Theory suggests gender bias in leadership occurs through a cognitive mismatch between thoughts of women and leaders. As leadership incorporates more feminine qualities, gender bias disadvantaging women should be reduced. The purpose of this paper is to present an empirical investigation of that argument by examining gender bias in servant leadership. Predictions made by role congruity theory were investigated with principles from leader categorization theory.
In a survey design, 201 working college students from the Midwest USA were presented with either a female or male leader, each with identical servant leader attributes. Participants reported their expectations for the leader’s future behavior.
Expectations for servant leader behavior were greater for the woman than man leader, and expectations for authoritarian behavior were greater for the man than woman leader. Expectations for servant leader behavior were greater from the woman than man participants, and expectations for authoritarian behavior were greater from the man than woman participants, a difference that was enhanced by men’s hostile sexism.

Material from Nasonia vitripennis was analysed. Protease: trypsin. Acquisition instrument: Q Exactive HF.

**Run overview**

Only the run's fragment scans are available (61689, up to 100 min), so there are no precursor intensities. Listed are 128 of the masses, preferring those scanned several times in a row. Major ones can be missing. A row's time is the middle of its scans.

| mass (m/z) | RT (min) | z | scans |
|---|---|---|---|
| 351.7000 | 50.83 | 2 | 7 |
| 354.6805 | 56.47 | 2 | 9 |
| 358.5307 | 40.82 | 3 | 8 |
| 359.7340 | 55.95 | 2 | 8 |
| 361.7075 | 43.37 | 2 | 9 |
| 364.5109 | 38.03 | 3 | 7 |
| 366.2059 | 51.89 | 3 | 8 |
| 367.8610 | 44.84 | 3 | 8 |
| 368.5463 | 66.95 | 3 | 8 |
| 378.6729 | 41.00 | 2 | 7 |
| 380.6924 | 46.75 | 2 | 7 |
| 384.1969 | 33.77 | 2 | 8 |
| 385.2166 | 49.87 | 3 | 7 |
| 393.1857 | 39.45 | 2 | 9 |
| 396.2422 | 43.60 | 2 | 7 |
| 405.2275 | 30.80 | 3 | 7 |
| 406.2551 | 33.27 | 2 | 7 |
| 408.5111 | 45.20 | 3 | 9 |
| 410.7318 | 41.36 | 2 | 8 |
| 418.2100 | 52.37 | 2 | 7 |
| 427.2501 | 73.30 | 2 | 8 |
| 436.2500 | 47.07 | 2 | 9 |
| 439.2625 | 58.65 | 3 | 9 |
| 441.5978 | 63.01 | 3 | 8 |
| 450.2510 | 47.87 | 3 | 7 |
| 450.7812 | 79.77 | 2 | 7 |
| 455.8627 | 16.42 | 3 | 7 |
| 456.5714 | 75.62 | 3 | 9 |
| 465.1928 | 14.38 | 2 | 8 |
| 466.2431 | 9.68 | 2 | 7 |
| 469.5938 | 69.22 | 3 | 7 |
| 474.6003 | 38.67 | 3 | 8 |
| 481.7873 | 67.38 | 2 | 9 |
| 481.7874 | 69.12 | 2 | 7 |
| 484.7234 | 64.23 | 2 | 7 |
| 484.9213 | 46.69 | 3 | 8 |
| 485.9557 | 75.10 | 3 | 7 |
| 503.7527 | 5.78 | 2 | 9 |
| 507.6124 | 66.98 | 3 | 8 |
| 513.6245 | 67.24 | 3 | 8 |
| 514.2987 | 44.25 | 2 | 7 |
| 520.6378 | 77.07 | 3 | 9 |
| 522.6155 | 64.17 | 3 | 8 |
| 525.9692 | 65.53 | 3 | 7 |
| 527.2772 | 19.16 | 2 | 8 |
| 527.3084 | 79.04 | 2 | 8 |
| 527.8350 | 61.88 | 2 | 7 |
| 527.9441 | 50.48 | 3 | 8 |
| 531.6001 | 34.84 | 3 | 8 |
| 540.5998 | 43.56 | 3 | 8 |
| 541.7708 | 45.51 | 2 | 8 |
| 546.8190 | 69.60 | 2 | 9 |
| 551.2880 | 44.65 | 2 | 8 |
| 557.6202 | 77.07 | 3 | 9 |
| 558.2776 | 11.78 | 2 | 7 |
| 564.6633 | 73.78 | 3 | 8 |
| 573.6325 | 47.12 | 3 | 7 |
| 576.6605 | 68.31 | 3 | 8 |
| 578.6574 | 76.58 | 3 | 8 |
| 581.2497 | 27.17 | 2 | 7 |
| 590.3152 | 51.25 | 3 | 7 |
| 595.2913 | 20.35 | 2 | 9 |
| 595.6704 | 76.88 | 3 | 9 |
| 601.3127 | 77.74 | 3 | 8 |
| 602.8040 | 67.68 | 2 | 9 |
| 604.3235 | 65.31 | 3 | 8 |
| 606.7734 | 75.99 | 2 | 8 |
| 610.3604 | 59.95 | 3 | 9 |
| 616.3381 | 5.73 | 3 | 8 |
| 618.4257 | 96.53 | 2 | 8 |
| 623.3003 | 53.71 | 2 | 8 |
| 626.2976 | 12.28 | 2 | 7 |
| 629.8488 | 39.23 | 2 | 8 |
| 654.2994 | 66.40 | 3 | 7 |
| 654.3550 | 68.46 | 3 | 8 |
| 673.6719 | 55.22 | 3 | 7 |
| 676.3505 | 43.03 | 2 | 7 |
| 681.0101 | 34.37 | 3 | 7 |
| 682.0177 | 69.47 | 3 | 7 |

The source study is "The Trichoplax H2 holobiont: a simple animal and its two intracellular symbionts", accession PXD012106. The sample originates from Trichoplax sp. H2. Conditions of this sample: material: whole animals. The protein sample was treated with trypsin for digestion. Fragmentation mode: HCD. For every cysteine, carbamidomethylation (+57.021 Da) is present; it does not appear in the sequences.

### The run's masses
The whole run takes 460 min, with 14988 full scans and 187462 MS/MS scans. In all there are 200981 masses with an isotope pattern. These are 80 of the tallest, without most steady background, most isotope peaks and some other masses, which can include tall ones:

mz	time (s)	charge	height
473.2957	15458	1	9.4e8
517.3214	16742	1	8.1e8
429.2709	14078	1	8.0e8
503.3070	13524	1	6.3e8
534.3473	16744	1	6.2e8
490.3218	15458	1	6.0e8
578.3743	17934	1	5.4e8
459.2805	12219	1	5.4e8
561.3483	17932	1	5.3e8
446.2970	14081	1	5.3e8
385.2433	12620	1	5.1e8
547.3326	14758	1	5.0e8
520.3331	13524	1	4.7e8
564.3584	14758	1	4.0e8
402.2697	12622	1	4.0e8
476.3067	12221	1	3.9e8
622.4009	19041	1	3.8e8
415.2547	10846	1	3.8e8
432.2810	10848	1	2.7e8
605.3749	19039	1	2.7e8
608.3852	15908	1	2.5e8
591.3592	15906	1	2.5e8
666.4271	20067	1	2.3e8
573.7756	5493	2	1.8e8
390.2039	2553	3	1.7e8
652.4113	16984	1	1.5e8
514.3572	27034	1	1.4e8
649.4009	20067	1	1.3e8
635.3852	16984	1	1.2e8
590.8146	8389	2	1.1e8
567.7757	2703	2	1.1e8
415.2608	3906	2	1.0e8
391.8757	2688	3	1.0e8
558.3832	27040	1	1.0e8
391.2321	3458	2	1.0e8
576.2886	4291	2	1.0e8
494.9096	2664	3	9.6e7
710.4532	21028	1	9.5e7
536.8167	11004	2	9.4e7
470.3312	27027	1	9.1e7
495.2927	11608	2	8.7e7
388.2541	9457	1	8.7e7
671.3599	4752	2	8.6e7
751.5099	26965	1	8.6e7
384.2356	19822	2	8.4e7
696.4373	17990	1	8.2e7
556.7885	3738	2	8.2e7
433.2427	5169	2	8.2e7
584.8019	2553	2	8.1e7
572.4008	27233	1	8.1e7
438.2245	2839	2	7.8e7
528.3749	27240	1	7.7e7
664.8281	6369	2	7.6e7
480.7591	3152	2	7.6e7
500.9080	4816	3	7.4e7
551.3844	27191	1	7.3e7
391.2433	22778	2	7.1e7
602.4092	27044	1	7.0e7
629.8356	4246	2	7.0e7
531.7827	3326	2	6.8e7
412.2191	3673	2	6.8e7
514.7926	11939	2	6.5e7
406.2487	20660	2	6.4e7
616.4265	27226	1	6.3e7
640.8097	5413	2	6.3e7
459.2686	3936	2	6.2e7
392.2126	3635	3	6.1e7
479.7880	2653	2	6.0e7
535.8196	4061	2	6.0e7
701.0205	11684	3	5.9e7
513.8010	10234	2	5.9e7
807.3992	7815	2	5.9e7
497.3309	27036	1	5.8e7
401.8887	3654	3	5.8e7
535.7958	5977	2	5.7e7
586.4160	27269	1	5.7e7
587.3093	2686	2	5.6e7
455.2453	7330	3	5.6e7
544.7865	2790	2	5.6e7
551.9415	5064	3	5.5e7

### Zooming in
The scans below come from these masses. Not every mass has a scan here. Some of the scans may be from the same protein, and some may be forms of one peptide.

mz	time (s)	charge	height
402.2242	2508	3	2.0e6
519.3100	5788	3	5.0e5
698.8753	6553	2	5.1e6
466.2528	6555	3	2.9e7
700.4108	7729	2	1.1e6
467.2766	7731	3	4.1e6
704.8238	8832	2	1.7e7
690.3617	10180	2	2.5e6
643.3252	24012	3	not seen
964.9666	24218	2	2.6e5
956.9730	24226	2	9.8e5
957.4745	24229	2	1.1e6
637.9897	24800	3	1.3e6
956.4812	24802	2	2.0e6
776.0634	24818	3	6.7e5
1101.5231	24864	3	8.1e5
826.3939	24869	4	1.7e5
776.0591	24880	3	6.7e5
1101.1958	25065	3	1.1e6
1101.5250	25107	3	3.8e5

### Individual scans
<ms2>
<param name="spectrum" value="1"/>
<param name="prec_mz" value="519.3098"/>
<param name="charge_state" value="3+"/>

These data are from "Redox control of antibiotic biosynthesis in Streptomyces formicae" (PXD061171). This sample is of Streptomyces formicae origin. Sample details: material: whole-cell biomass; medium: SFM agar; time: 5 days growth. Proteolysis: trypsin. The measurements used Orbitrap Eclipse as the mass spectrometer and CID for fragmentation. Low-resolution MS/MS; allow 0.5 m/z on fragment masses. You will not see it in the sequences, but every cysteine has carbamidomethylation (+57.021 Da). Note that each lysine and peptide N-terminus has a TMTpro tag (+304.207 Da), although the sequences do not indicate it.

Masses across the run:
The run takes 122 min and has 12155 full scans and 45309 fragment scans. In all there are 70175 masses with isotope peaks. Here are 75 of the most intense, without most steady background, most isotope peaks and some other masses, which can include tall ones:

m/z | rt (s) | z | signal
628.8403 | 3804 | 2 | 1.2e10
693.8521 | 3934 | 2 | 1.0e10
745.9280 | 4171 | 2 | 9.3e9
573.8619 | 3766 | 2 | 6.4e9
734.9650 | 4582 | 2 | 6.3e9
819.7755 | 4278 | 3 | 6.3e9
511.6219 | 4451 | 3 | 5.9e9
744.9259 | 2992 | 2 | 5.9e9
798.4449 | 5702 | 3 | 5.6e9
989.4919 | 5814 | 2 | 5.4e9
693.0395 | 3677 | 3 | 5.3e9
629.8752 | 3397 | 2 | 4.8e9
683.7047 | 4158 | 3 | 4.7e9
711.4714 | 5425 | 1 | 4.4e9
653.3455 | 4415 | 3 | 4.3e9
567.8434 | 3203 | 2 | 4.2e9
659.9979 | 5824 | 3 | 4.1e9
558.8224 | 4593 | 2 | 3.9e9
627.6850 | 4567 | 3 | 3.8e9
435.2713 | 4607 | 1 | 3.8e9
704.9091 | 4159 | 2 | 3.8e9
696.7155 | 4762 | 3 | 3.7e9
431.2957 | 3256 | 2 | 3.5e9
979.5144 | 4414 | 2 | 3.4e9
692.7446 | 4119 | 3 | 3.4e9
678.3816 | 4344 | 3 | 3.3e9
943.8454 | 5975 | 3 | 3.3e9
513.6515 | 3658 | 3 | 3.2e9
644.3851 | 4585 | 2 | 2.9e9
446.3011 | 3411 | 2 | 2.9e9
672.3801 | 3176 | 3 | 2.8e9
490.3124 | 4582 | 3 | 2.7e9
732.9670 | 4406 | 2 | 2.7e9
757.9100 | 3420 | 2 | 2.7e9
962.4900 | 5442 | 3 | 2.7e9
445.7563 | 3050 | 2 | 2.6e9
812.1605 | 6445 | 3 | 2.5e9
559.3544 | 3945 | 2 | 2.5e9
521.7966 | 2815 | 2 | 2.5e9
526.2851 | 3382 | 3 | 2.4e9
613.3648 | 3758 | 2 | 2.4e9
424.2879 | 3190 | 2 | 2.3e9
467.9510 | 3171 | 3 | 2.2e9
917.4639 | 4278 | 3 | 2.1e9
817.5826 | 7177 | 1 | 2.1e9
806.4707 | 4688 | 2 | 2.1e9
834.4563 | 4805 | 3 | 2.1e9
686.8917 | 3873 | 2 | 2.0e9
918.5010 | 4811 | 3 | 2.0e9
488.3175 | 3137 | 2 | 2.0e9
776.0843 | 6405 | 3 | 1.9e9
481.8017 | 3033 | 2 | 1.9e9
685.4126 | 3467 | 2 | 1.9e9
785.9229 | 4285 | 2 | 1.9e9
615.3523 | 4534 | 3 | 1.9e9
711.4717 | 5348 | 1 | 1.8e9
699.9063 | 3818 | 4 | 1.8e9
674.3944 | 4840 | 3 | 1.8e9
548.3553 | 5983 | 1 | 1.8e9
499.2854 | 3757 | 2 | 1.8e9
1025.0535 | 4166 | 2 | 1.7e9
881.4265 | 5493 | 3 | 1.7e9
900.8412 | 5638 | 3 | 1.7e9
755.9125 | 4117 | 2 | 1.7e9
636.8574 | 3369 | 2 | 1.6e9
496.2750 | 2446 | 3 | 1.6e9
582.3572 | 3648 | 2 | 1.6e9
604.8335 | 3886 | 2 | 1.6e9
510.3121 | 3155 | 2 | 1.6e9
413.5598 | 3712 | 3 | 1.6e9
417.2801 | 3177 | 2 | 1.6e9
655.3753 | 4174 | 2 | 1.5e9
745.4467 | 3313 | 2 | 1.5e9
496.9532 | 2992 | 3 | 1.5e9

Although limited by the sample of working students, important implications are the importance of using theoretical integration to examine contemporary forms of leadership for changing gender bias, considerations of self-concept in bias and examining perceiver characteristics when investigating gender bias.
Awareness of the reduction of gender bias in communal leadership may allow an increase of leadership opportunities for women and leadership attempts by women.
This is the first empirical examination of gender bias in communal leadership through theoretical integration.
The author thanks Justin Colon for his valuable help in data collection.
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